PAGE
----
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Unilever revenues rise on double-digit price hikes

Unilever revenues rise as double-digit price hikes help Ben & Jerry’s and Marmite owner offset weaker volumes

  • Annual underlying sales at the consumer products giant rose by 9% in 2022
  • Unilever hiked prices following soaring energy, wage and commodity costs
  • The group’s annual results will be the last with Alan Jope as chief executive 

Unilever achieved strong revenue growth last year as price increases offset significant cost inflation and falling volumes.

Annual underlying sales at the consumer products giant, which owns Domestos, Marmite and Ben & Jerry’s ice cream, increased by 9 per cent in 2022, double the previous year’s growth rate.

The London-listed firm raised prices by 11.3 per cent during the year in response to soaring energy, salary and commodity costs, largely resulting from the Ukraine war and supply chain disruptions.

This contributed to total revenue by volume dropping by 2.1 per cent and underlying operating profit growing marginally to €9.7billion (£8.6billion).

Growth: Annual underlying sales at Unilever, which owns Domestos, Marmite and Ben & Jerry’s ice cream, increased by 9 per cent in 2022 (Pictured: Unilever headquarters in London)

However, all business divisions saw growth over the period, with its home care arm doing particularly well thanks partly to higher demand for fabric cleaning brands in countries like Turkey, Brazil and Vietnam.

Turnover was further bolstered by its ‘billion-plus euro brands,’ such as Hellman’s, Magnum ice cream and hair care label Sunsilk.

On a regional basis, Latin America recorded the greatest increase in revenues as customers snapped up food from soup maker Knorr and bottles of Comfort fabric softener.

Unilever expects further underlying sales growth this year, supported by further price hikes, as it seeks to cancel out continued volume declines and an estimated €1.5billion in extra costs during the first half of the year.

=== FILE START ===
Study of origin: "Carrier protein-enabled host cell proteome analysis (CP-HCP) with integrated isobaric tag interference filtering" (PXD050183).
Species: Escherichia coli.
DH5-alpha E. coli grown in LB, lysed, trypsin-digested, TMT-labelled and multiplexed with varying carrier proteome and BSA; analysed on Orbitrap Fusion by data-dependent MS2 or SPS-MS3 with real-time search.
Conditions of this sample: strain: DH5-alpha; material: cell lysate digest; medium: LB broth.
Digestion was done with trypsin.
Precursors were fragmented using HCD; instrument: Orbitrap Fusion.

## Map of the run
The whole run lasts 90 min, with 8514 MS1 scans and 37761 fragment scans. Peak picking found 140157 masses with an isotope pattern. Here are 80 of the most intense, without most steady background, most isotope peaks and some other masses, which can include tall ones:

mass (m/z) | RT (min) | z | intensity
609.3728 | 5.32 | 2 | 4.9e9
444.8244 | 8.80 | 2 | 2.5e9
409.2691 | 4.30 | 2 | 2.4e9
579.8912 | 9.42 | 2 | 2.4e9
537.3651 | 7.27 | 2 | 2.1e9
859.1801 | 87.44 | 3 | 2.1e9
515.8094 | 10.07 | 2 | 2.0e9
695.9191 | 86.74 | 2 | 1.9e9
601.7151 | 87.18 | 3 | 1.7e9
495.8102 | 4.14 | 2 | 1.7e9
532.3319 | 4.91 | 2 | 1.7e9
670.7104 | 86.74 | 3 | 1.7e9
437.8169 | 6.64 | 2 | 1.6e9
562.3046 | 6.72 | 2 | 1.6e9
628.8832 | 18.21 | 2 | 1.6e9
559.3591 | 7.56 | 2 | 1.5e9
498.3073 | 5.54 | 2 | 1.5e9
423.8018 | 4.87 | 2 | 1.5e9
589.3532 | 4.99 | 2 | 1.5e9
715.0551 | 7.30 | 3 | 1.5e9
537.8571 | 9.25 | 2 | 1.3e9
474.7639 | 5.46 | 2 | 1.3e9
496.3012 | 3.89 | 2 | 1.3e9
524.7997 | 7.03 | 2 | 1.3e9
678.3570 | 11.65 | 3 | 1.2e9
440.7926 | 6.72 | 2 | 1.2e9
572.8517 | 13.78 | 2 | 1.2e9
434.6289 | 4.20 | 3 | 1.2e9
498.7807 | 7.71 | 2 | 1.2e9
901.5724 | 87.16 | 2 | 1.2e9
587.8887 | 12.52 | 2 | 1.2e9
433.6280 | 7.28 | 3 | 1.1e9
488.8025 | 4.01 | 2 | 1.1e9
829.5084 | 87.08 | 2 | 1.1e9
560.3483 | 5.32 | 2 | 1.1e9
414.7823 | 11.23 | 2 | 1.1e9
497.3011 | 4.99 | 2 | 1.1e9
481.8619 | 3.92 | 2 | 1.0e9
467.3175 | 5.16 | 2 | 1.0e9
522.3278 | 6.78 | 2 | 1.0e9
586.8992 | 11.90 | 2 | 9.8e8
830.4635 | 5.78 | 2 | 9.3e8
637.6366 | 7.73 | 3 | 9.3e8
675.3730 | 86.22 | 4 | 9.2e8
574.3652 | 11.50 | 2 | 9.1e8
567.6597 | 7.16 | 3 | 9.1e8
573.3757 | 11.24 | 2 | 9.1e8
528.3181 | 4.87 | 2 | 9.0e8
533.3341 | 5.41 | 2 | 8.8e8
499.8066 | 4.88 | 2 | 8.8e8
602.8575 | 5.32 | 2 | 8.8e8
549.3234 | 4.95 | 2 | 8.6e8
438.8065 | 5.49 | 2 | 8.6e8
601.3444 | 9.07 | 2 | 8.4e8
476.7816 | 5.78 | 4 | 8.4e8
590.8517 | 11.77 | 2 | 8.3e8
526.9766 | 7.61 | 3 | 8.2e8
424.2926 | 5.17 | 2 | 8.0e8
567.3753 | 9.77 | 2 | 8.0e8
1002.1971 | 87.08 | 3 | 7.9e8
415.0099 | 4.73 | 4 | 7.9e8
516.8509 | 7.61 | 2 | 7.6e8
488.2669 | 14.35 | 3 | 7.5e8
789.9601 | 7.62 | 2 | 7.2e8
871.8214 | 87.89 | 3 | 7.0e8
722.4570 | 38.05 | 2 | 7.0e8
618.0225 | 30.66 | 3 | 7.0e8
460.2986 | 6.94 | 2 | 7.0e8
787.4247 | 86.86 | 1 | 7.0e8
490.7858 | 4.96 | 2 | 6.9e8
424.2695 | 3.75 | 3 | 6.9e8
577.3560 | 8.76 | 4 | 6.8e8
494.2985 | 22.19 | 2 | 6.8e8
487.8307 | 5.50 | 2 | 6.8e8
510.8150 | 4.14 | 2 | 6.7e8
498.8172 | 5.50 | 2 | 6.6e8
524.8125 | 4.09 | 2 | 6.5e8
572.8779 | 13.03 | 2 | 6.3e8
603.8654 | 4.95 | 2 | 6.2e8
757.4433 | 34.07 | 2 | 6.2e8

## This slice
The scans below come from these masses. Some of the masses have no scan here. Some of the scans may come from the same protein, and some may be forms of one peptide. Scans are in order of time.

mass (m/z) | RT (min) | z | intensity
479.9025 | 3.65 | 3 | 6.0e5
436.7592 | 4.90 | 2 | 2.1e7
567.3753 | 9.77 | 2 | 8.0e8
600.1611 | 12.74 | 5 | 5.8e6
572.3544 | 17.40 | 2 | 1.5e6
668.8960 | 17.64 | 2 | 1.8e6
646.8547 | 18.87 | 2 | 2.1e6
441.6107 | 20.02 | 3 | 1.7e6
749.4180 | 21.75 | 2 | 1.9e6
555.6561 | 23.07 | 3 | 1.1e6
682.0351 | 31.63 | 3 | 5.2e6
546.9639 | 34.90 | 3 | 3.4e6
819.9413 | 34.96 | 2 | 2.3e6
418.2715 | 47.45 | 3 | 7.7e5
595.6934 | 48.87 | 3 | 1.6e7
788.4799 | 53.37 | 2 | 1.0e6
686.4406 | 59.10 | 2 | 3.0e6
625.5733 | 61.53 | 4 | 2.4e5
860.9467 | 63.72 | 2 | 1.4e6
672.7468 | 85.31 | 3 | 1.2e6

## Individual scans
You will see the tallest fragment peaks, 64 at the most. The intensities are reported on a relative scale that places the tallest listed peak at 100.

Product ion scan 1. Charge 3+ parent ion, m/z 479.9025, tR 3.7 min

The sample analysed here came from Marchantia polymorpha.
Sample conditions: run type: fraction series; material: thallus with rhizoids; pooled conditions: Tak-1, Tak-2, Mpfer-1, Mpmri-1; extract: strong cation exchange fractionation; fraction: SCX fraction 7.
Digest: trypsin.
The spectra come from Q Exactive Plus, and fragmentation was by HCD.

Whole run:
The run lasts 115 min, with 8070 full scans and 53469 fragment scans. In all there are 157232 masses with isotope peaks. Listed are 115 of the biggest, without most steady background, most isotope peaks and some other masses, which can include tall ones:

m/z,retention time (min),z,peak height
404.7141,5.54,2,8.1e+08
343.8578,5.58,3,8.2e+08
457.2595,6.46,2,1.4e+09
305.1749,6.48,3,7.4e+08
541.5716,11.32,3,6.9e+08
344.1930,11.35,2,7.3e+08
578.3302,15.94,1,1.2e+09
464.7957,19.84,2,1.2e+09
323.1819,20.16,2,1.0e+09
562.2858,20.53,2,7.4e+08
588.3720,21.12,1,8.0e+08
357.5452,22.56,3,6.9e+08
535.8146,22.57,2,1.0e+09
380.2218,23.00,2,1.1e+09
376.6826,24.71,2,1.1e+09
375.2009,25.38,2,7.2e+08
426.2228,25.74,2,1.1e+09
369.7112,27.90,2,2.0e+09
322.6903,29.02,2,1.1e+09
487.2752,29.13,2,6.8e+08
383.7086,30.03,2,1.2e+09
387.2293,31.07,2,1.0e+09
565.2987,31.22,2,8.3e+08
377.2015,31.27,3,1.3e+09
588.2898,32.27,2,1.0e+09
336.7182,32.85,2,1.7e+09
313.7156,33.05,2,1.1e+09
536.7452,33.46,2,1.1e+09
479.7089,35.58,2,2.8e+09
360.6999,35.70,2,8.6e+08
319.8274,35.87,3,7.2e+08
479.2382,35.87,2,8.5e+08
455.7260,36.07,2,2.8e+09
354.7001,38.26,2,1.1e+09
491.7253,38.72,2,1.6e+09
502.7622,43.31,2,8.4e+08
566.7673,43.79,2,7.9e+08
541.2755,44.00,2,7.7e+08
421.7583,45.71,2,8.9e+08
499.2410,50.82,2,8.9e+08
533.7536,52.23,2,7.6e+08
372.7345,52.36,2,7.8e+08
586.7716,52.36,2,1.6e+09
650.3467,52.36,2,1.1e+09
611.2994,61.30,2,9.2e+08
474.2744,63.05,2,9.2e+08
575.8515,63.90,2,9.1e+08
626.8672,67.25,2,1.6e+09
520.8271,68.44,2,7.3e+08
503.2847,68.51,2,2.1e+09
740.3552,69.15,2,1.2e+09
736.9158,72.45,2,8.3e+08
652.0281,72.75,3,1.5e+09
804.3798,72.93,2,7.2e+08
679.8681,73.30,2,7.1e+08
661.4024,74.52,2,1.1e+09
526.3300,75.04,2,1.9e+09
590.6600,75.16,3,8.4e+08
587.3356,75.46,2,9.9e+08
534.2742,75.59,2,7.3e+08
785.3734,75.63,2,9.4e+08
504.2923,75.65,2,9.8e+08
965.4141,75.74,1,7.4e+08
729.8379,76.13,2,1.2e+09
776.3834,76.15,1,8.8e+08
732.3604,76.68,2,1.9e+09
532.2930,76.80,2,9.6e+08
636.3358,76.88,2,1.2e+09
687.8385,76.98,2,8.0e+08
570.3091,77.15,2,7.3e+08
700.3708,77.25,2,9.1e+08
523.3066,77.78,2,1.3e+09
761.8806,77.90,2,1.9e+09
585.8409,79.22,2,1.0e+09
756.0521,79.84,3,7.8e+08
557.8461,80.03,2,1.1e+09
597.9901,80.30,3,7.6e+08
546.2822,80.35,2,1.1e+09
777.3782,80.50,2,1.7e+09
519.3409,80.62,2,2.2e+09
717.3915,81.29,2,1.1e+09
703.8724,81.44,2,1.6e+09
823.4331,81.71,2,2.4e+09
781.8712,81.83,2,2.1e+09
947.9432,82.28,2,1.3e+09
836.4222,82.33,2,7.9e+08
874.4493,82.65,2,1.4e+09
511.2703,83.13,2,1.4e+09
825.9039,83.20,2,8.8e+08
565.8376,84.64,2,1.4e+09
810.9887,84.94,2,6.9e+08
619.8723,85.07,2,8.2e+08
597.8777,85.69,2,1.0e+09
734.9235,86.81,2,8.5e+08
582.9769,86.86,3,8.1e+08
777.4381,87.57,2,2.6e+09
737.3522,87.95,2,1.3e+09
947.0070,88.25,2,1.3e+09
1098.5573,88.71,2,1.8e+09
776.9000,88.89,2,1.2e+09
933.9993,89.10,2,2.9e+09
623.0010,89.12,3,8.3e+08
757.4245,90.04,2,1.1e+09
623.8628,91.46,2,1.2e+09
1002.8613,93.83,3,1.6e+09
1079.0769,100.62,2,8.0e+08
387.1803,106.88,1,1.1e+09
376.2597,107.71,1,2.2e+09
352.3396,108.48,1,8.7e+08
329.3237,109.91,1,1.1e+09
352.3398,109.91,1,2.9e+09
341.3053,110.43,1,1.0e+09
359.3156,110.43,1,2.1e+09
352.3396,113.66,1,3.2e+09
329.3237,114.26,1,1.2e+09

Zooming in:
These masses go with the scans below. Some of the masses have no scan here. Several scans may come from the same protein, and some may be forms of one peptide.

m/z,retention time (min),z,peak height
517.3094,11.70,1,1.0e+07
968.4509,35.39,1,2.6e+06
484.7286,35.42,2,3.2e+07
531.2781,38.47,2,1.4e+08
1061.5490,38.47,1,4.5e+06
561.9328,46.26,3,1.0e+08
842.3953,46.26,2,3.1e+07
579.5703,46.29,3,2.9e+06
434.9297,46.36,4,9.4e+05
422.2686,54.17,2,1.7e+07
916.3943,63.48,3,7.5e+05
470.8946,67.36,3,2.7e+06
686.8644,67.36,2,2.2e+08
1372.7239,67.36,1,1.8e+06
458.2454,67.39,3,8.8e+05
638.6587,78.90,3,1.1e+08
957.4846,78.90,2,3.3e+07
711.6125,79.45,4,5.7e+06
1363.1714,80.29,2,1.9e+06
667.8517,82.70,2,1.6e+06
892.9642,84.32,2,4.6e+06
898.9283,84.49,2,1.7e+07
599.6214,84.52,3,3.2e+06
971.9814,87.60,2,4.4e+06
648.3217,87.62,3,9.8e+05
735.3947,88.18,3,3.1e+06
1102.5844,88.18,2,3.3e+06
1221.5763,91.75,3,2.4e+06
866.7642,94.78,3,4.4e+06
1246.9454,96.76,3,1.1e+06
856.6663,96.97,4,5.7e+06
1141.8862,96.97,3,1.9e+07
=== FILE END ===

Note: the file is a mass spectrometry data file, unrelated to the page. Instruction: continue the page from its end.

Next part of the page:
The company does anticipate inflationary pressures subsiding in the latter half of 2023, but ‘only a modest improvement’ in underlying operating margin.

This latter measurement fell by 2.3 percentage points last year, yet sales growth and beneficial currency movements helped total turnover surpass €60billion.

Net profit also climbed by around a quarter to €8.3billion last year as the firm reaped a €2.3billion gain from selling tea business Ekaterra to CVC Capital Partners.

Outgoing chief executive Alan Jope said the company ‘delivered a year of strong topline growth in challenging macroeconomic conditions’. 

He added: ‘Despite sharp rises in material costs, we have prioritised stepping up our brand and marketing investment.

‘There is more to do, but the changes we have made mean that we start 2023 with momentum, setting us up well for delivering another year of higher growth, which remains our first priority.’

Departure: Alan Jope's decision to stand down as chief executive came after Unilever received backlash for pursuing a failed £50billion attempt to buy GSK's consumer healthcare division

Departure: Alan Jope’s decision to stand down as chief executive came after Unilever received backlash for pursuing a failed £50billion attempt to buy GSK’s consumer healthcare division

Scotland-born Jope is being replaced by Hein Schumacher, the current head of Dutch dairy cooperative Royal FrieslandCampina, from the beginning of July.

His decision to stand down came after Unilever saw an investor backlash for pursuing a failed £50billion bit for GSK’s consumer healthcare division, which was eventually spun off into a standalone business called Haleon.

Shareholders have additionally criticised the firm for its relatively prosaic financial results in recent years relative to rival consumer staples companies like Nestlé and Procter & Gamble.

Its investor returns in the four years to the end of 2022 were only 14 per cent, compared to 40 per cent in the wider sector, according to wealth manager Bernstein. 

Unilever shares have plateaued since Jope took over in January 2019, having more than doubled under his predecessor Paul Polman. They were up 0.6 per cent up at £41.25 on late Thursday morning.

Charlie Huggins, the head of equities at investment service Wealth Club, compared Schumacher’s predicament to ‘an experienced manager who takes over an under-performing football team flirting with the relegation zone when it should be contending for European places’.

Huggins suggested the one-time HJ Heinz executive could fix many of Unilever’s problems by ‘stopping doing things, rather than seeking to do more’.

He said: ‘Stop acquiring, stop shackling employees with bureaucracy, stop making empty promises and stop the corporate gobbledygook. Instead, focus on the basics, simplify, and inject some much-needed dynamism.’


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